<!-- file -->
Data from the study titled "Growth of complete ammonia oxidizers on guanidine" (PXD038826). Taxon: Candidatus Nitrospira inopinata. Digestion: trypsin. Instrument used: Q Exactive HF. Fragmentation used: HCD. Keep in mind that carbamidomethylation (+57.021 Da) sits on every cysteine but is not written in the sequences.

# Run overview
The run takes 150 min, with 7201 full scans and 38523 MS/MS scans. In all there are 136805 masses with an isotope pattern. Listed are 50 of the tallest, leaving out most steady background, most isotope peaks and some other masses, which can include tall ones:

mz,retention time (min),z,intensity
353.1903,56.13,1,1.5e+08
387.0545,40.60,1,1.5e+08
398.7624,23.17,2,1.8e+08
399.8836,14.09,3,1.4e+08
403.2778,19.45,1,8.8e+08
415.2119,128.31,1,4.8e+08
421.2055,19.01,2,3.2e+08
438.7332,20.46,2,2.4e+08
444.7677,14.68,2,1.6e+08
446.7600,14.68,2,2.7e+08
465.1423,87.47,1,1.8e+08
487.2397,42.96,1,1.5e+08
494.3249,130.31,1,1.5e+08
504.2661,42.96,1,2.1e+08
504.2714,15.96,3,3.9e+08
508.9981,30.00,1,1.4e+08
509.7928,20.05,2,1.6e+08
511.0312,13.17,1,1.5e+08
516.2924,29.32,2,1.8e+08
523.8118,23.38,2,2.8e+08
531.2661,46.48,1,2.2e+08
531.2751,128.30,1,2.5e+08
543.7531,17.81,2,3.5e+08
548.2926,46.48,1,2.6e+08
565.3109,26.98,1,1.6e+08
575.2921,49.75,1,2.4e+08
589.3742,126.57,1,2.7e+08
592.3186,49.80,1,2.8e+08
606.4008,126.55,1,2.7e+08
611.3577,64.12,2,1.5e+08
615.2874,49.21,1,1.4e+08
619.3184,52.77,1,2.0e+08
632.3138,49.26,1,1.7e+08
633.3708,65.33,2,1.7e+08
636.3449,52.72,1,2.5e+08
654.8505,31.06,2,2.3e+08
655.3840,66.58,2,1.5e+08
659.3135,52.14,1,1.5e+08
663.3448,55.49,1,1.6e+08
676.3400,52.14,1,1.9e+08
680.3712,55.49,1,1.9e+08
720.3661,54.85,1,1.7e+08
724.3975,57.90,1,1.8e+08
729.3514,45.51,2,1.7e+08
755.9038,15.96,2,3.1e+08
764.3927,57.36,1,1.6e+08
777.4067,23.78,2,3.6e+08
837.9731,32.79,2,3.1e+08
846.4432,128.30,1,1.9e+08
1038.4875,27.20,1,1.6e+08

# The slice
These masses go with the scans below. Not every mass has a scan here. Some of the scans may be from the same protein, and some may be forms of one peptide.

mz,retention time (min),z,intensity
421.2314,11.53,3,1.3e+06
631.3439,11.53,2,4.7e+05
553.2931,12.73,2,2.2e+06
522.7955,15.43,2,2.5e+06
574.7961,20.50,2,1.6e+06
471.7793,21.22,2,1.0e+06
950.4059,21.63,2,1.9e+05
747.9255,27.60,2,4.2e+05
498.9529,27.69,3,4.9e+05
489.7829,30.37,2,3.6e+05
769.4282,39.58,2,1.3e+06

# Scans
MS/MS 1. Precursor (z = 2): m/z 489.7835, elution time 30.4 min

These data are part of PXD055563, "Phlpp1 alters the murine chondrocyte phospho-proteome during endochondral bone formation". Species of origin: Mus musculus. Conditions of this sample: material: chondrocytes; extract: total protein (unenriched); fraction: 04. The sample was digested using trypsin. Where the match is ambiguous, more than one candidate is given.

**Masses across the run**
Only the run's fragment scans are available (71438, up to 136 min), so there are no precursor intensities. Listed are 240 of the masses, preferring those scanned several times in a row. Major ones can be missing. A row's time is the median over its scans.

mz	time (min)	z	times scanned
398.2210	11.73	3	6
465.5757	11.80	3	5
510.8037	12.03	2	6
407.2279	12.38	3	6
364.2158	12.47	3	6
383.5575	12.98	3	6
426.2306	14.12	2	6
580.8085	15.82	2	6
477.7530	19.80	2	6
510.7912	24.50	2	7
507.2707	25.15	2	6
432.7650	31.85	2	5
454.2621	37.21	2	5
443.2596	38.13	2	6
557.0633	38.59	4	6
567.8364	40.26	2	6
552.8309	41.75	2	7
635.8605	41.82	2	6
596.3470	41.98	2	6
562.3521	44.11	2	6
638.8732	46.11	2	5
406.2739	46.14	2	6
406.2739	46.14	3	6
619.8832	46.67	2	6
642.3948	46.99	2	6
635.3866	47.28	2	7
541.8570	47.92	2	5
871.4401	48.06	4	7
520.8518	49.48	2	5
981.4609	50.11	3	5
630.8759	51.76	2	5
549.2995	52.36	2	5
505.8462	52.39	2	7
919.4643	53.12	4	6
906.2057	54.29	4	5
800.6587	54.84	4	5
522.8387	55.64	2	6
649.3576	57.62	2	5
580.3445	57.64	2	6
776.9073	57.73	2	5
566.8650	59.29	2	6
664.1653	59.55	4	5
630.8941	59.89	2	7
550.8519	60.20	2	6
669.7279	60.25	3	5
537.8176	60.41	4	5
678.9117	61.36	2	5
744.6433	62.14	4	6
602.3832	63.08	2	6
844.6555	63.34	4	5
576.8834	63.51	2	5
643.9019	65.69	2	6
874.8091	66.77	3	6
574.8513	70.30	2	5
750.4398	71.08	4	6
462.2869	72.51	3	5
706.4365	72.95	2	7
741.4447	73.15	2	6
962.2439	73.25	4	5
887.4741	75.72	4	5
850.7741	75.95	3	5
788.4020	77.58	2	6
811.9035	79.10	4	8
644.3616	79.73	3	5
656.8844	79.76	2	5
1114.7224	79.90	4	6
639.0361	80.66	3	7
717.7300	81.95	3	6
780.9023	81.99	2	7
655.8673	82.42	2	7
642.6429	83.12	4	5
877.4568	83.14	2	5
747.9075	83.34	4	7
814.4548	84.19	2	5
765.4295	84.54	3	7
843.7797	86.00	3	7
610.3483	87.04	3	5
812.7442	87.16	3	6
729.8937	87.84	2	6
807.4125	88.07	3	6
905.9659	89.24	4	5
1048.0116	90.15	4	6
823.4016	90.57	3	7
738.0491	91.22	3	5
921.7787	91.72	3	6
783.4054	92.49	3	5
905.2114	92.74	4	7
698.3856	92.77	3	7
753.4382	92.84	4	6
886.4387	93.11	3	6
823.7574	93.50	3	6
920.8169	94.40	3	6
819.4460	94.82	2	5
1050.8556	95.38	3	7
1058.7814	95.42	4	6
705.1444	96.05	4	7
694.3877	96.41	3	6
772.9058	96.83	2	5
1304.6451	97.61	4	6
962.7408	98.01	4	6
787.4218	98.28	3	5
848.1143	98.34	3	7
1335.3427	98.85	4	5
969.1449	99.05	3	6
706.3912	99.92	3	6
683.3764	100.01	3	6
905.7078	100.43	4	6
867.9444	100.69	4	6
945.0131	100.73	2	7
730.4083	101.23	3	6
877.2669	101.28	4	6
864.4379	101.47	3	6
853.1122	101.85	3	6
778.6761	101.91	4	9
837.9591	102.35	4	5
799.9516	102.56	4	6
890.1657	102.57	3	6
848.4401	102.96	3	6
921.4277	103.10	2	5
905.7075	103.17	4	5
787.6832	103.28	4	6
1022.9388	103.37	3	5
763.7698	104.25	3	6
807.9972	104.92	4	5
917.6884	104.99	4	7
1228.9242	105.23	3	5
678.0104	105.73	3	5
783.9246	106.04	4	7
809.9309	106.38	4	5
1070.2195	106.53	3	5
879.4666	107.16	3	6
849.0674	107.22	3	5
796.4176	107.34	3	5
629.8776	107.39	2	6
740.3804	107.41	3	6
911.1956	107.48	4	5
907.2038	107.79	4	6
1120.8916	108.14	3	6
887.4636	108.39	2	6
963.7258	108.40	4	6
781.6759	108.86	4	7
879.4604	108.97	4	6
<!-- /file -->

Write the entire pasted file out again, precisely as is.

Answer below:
Data from the study titled "Growth of complete ammonia oxidizers on guanidine" (PXD038826). Taxon: Candidatus Nitrospira inopinata. Digestion: trypsin. Instrument used: Q Exactive HF. Fragmentation used: HCD. Keep in mind that carbamidomethylation (+57.021 Da) sits on every cysteine but is not written in the sequences.

# Run overview
The run takes 150 min, with 7201 full scans and 38523 MS/MS scans. In all there are 136805 masses with an isotope pattern. Listed are 50 of the tallest, leaving out most steady background, most isotope peaks and some other masses, which can include tall ones:

mz,retention time (min),z,intensity
353.1903,56.13,1,1.5e+08
387.0545,40.60,1,1.5e+08
398.7624,23.17,2,1.8e+08
399.8836,14.09,3,1.4e+08
403.2778,19.45,1,8.8e+08
415.2119,128.31,1,4.8e+08
421.2055,19.01,2,3.2e+08
438.7332,20.46,2,2.4e+08
444.7677,14.68,2,1.6e+08
446.7600,14.68,2,2.7e+08
465.1423,87.47,1,1.8e+08
487.2397,42.96,1,1.5e+08
494.3249,130.31,1,1.5e+08
504.2661,42.96,1,2.1e+08
504.2714,15.96,3,3.9e+08
508.9981,30.00,1,1.4e+08
509.7928,20.05,2,1.6e+08
511.0312,13.17,1,1.5e+08
516.2924,29.32,2,1.8e+08
523.8118,23.38,2,2.8e+08
531.2661,46.48,1,2.2e+08
531.2751,128.30,1,2.5e+08
543.7531,17.81,2,3.5e+08
548.2926,46.48,1,2.6e+08
565.3109,26.98,1,1.6e+08
575.2921,49.75,1,2.4e+08
589.3742,126.57,1,2.7e+08
592.3186,49.80,1,2.8e+08
606.4008,126.55,1,2.7e+08
611.3577,64.12,2,1.5e+08
615.2874,49.21,1,1.4e+08
619.3184,52.77,1,2.0e+08
632.3138,49.26,1,1.7e+08
633.3708,65.33,2,1.7e+08
636.3449,52.72,1,2.5e+08
654.8505,31.06,2,2.3e+08
655.3840,66.58,2,1.5e+08
659.3135,52.14,1,1.5e+08
663.3448,55.49,1,1.6e+08
676.3400,52.14,1,1.9e+08
680.3712,55.49,1,1.9e+08
720.3661,54.85,1,1.7e+08
724.3975,57.90,1,1.8e+08
729.3514,45.51,2,1.7e+08
755.9038,15.96,2,3.1e+08
764.3927,57.36,1,1.6e+08
777.4067,23.78,2,3.6e+08
837.9731,32.79,2,3.1e+08
846.4432,128.30,1,1.9e+08
1038.4875,27.20,1,1.6e+08

# The slice
These masses go with the scans below. Not every mass has a scan here. Some of the scans may be from the same protein, and some may be forms of one peptide.

mz,retention time (min),z,intensity
421.2314,11.53,3,1.3e+06
631.3439,11.53,2,4.7e+05
553.2931,12.73,2,2.2e+06
522.7955,15.43,2,2.5e+06
574.7961,20.50,2,1.6e+06
471.7793,21.22,2,1.0e+06
950.4059,21.63,2,1.9e+05
747.9255,27.60,2,4.2e+05
498.9529,27.69,3,4.9e+05
489.7829,30.37,2,3.6e+05
769.4282,39.58,2,1.3e+06

# Scans
MS/MS 1. Precursor (z = 2): m/z 489.7835, elution time 30.4 min

These data are part of PXD055563, "Phlpp1 alters the murine chondrocyte phospho-proteome during endochondral bone formation". Species of origin: Mus musculus. Conditions of this sample: material: chondrocytes; extract: total protein (unenriched); fraction: 04. The sample was digested using trypsin. Where the match is ambiguous, more than one candidate is given.

**Masses across the run**
Only the run's fragment scans are available (71438, up to 136 min), so there are no precursor intensities. Listed are 240 of the masses, preferring those scanned several times in a row. Major ones can be missing. A row's time is the median over its scans.

mz	time (min)	z	times scanned
398.2210	11.73	3	6
465.5757	11.80	3	5
510.8037	12.03	2	6
407.2279	12.38	3	6
364.2158	12.47	3	6
383.5575	12.98	3	6
426.2306	14.12	2	6
580.8085	15.82	2	6
477.7530	19.80	2	6
510.7912	24.50	2	7
507.2707	25.15	2	6
432.7650	31.85	2	5
454.2621	37.21	2	5
443.2596	38.13	2	6
557.0633	38.59	4	6
567.8364	40.26	2	6
552.8309	41.75	2	7
635.8605	41.82	2	6
596.3470	41.98	2	6
562.3521	44.11	2	6
638.8732	46.11	2	5
406.2739	46.14	2	6
406.2739	46.14	3	6
619.8832	46.67	2	6
642.3948	46.99	2	6
635.3866	47.28	2	7
541.8570	47.92	2	5
871.4401	48.06	4	7
520.8518	49.48	2	5
981.4609	50.11	3	5
630.8759	51.76	2	5
549.2995	52.36	2	5
505.8462	52.39	2	7
919.4643	53.12	4	6
906.2057	54.29	4	5
800.6587	54.84	4	5
522.8387	55.64	2	6
649.3576	57.62	2	5
580.3445	57.64	2	6
776.9073	57.73	2	5
566.8650	59.29	2	6
664.1653	59.55	4	5
630.8941	59.89	2	7
550.8519	60.20	2	6
669.7279	60.25	3	5
537.8176	60.41	4	5
678.9117	61.36	2	5
744.6433	62.14	4	6
602.3832	63.08	2	6
844.6555	63.34	4	5
576.8834	63.51	2	5
643.9019	65.69	2	6
874.8091	66.77	3	6
574.8513	70.30	2	5
750.4398	71.08	4	6
462.2869	72.51	3	5
706.4365	72.95	2	7
741.4447	73.15	2	6
962.2439	73.25	4	5
887.4741	75.72	4	5
850.7741	75.95	3	5
788.4020	77.58	2	6
811.9035	79.10	4	8
644.3616	79.73	3	5
656.8844	79.76	2	5
1114.7224	79.90	4	6
639.0361	80.66	3	7
717.7300	81.95	3	6
780.9023	81.99	2	7
655.8673	82.42	2	7
642.6429	83.12	4	5
877.4568	83.14	2	5
747.9075	83.34	4	7
814.4548	84.19	2	5
765.4295	84.54	3	7
843.7797	86.00	3	7
610.3483	87.04	3	5
812.7442	87.16	3	6
729.8937	87.84	2	6
807.4125	88.07	3	6
905.9659	89.24	4	5
1048.0116	90.15	4	6
823.4016	90.57	3	7
738.0491	91.22	3	5
921.7787	91.72	3	6
783.4054	92.49	3	5
905.2114	92.74	4	7
698.3856	92.77	3	7
753.4382	92.84	4	6
886.4387	93.11	3	6
823.7574	93.50	3	6
920.8169	94.40	3	6
819.4460	94.82	2	5
1050.8556	95.38	3	7
1058.7814	95.42	4	6
705.1444	96.05	4	7
694.3877	96.41	3	6
772.9058	96.83	2	5
1304.6451	97.61	4	6
962.7408	98.01	4	6
787.4218	98.28	3	5
848.1143	98.34	3	7
1335.3427	98.85	4	5
969.1449	99.05	3	6
706.3912	99.92	3	6
683.3764	100.01	3	6
905.7078	100.43	4	6
867.9444	100.69	4	6
945.0131	100.73	2	7
730.4083	101.23	3	6
877.2669	101.28	4	6
864.4379	101.47	3	6
853.1122	101.85	3	6
778.6761	101.91	4	9
837.9591	102.35	4	5
799.9516	102.56	4	6
890.1657	102.57	3	6
848.4401	102.96	3	6
921.4277	103.10	2	5
905.7075	103.17	4	5
787.6832	103.28	4	6
1022.9388	103.37	3	5
763.7698	104.25	3	6
807.9972	104.92	4	5
917.6884	104.99	4	7
1228.9242	105.23	3	5
678.0104	105.73	3	5
783.9246	106.04	4	7
809.9309	106.38	4	5
1070.2195	106.53	3	5
879.4666	107.16	3	6
849.0674	107.22	3	5
796.4176	107.34	3	5
629.8776	107.39	2	6
740.3804	107.41	3	6
911.1956	107.48	4	5
907.2038	107.79	4	6
1120.8916	108.14	3	6
887.4636	108.39	2	6
963.7258	108.40	4	6
781.6759	108.86	4	7
879.4604	108.97	4	6